Disabled workers can contribute in a manufacturing or industrial setting with accommodations such as the following:
- Modified equipment. Providing specialized tools, machinery, or equipment that are adapted for employees with physical disabilities might be considered reasonable for larger manufacturing companies.
- Job restructuring. Adjusting job tasks or responsibilities to better match an employee's capabilities and limitations can be accomplished with employee input and consultations with experts.
- Accessible pathways. Employers can ensure that pathways and routes within the workplace are accessible for employees with mobility aids.
- Visual alarms. Installing visual alarms for employees who are deaf or hard of hearing to alert them to emergency situations is vital for worker safety.
- Training materials. Providing training materials in accessible formats for employees with visual impairments or learning disabilities would be considered a reasonable accommodation.
In a health care setting, workers needing help could benefit from:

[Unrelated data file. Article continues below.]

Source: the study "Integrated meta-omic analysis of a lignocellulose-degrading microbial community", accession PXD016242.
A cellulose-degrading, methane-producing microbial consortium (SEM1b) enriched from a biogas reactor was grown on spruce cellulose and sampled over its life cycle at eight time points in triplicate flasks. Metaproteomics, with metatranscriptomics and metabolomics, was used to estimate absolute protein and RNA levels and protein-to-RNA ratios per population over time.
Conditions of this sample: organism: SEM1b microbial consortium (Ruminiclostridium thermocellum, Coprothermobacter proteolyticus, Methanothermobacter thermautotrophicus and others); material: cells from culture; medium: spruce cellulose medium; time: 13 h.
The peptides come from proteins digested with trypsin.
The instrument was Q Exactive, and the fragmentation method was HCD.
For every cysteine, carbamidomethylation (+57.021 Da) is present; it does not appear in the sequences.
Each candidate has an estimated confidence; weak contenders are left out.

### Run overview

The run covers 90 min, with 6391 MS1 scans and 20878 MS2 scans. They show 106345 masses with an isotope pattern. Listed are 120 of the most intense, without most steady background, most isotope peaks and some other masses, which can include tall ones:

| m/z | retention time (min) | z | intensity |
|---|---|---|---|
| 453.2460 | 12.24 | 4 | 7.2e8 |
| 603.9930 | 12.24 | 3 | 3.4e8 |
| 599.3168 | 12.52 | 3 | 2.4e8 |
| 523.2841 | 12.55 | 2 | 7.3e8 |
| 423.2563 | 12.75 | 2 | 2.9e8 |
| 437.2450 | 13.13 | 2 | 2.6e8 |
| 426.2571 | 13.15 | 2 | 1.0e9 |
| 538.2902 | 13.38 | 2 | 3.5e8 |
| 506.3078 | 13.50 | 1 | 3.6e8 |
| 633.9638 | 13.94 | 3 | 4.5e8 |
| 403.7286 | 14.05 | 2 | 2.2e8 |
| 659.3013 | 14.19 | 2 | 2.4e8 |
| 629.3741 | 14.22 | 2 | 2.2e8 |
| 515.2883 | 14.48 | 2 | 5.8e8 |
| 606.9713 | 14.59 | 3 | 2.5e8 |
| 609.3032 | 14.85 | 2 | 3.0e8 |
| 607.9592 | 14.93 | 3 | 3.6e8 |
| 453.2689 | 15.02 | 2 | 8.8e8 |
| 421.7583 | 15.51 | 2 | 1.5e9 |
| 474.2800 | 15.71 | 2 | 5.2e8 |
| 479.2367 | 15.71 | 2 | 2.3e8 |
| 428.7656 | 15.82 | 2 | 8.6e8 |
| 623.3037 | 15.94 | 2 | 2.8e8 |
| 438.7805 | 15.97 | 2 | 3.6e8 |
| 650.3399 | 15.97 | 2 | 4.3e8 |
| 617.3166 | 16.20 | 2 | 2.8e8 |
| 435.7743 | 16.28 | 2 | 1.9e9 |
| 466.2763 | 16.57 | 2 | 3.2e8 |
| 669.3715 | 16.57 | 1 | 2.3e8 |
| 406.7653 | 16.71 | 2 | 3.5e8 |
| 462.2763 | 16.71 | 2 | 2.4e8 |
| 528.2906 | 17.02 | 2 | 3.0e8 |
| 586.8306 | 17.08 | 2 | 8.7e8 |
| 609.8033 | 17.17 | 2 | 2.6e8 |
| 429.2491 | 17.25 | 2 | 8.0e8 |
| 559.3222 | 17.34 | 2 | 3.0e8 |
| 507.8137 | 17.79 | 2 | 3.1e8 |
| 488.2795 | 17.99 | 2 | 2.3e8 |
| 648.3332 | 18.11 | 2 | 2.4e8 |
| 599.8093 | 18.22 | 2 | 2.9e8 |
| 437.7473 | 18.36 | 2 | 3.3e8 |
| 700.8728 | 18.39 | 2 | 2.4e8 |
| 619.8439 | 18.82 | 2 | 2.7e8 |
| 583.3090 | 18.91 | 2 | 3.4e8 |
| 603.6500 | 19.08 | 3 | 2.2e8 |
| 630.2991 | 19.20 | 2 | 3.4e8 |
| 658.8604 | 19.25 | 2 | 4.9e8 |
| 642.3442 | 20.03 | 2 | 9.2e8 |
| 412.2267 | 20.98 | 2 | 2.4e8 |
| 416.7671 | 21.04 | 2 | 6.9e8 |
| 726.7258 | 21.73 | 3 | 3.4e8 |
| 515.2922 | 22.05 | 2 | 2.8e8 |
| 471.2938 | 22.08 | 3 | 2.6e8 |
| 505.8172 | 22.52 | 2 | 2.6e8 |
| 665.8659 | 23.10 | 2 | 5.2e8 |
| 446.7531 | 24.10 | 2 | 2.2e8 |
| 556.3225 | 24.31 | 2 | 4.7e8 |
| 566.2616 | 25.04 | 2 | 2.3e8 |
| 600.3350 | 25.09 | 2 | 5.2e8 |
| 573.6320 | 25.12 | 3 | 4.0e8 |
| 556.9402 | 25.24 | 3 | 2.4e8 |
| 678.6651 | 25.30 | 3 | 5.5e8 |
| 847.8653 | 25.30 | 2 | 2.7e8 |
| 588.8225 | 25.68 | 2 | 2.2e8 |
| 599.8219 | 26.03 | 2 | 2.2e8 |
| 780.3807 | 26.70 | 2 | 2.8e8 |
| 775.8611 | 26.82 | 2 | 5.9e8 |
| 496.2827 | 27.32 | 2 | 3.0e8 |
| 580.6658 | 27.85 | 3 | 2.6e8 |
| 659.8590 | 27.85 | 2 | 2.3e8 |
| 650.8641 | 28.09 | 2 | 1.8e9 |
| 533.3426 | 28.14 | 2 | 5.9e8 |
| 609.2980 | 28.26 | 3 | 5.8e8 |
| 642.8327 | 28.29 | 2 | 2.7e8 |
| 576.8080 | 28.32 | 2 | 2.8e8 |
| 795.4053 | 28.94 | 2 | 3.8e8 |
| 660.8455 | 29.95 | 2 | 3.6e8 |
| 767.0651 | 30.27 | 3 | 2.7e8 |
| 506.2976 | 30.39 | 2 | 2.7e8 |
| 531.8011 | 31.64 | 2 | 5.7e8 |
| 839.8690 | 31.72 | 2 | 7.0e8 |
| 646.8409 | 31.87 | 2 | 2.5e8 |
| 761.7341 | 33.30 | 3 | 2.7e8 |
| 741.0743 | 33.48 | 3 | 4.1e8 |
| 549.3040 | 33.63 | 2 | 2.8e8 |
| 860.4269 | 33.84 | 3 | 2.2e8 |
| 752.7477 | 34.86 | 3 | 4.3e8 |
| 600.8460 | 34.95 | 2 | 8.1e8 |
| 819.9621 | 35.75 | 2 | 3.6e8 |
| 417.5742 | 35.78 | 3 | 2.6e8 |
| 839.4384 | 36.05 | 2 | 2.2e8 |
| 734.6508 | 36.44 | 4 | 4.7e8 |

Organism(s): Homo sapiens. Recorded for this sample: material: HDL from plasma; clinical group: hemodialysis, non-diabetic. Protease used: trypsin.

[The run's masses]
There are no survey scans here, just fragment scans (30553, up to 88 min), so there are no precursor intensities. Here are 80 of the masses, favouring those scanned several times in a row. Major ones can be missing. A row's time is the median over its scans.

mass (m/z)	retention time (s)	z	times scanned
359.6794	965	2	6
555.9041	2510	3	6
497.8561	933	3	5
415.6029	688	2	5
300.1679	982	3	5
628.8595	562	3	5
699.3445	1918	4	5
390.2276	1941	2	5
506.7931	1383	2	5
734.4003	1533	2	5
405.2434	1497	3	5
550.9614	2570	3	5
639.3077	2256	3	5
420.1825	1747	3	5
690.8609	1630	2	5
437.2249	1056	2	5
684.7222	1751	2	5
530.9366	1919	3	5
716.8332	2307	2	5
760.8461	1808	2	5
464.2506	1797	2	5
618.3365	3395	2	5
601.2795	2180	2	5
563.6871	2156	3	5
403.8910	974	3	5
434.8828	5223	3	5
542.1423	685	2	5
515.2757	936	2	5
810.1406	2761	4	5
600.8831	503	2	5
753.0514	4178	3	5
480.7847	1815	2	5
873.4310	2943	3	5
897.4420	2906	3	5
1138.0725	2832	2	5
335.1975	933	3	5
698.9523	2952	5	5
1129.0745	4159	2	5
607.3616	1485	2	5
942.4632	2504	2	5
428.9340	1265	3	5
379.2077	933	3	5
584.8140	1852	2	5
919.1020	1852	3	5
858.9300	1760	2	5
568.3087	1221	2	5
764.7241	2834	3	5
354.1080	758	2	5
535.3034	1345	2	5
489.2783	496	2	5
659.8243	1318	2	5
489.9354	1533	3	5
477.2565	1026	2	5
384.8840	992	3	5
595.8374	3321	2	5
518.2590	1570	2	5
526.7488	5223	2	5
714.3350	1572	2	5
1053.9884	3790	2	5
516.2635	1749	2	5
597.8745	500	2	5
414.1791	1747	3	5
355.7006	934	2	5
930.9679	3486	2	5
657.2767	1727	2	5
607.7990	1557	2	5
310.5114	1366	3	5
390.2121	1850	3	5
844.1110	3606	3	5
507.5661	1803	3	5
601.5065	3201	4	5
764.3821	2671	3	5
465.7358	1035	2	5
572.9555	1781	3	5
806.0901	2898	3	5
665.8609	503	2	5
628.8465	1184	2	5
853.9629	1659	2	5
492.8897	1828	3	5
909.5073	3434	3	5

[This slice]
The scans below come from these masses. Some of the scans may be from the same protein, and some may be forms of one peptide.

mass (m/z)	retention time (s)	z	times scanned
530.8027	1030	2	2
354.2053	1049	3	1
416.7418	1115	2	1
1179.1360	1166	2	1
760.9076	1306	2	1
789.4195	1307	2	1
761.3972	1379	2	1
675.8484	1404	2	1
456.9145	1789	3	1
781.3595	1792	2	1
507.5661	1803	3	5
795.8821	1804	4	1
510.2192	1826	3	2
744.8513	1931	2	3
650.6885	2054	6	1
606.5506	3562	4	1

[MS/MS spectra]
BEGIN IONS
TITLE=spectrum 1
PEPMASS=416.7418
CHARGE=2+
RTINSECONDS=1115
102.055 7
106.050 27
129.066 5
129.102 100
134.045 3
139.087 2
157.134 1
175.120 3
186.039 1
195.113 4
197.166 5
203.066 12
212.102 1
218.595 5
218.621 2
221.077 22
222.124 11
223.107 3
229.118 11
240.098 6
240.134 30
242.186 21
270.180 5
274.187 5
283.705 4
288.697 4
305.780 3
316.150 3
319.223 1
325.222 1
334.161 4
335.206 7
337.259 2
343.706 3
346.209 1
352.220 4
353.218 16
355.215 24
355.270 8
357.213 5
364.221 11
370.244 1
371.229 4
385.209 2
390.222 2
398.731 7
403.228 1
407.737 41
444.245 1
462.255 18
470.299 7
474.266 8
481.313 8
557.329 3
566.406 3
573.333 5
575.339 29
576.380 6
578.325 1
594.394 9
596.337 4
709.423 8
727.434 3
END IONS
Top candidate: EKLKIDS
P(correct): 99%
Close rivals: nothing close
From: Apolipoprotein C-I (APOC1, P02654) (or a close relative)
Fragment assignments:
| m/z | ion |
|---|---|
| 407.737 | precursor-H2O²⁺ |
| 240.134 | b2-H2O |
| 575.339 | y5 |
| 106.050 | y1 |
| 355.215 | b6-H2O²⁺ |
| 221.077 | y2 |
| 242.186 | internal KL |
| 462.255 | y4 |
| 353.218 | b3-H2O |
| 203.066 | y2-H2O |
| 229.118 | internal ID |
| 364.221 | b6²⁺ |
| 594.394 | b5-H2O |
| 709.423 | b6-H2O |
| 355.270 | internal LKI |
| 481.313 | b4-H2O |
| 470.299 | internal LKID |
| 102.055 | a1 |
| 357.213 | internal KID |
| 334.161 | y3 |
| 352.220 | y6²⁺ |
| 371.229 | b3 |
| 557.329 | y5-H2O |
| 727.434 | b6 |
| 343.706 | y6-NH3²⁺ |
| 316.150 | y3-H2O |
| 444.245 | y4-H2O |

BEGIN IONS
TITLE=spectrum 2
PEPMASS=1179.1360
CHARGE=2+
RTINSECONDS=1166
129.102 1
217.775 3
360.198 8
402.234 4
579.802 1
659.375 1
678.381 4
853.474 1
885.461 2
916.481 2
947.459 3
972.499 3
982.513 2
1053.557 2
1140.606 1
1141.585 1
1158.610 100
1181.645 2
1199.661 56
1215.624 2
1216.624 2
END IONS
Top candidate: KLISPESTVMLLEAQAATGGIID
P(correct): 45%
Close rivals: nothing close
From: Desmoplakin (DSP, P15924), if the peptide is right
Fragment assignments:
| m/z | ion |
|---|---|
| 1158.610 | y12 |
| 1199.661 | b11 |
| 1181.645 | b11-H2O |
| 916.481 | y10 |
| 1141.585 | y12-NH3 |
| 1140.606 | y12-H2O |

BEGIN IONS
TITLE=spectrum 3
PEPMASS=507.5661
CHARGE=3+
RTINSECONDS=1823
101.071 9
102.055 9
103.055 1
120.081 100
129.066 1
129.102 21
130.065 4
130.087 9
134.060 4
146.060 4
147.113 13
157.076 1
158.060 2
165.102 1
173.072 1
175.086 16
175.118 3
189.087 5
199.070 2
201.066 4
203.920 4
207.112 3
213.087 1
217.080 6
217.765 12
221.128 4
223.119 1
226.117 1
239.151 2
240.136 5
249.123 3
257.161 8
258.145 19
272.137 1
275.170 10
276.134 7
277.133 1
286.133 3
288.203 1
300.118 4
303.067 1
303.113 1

- Scheduling accommodations. Adjusting work schedules or shifts for employees undergoing medical treatments or therapy is a fairly simple and sensible modification.
- Accessible medical equipment. Health care employers can ensure that medical equipment is accessible and usable by employees with mobility impairments.
- Seating accommodations. Providing ergonomic seating or alternate seating options for employees who may need to sit during their shifts would be considered a reasonable accommodation.
- Sign language interpreters. Providing sign language interpreters is an essential accommodation for deaf or hard-of-hearing employees during meetings or interactions with patients.
- Modified uniforms. Allowing modifications to uniforms or dress codes to accommodate specific medical needs or disabilities is also an inexpensive, reasonable change.
These are just a sample of the kinds of modifications that can be made to accommodate people with a variety of limitations or disabilities. Accommodations should be tailored to the individual's specific needs and job requirements. Employers should engage in an interactive process with the employee to determine the most effective and appropriate accommodations for their situation. While some changes might be reasonable for certain employers—say, larger companies—they might place an undue burden on a smaller employer. An anti-discrimination lawyer can help you determine when your rights have been violated.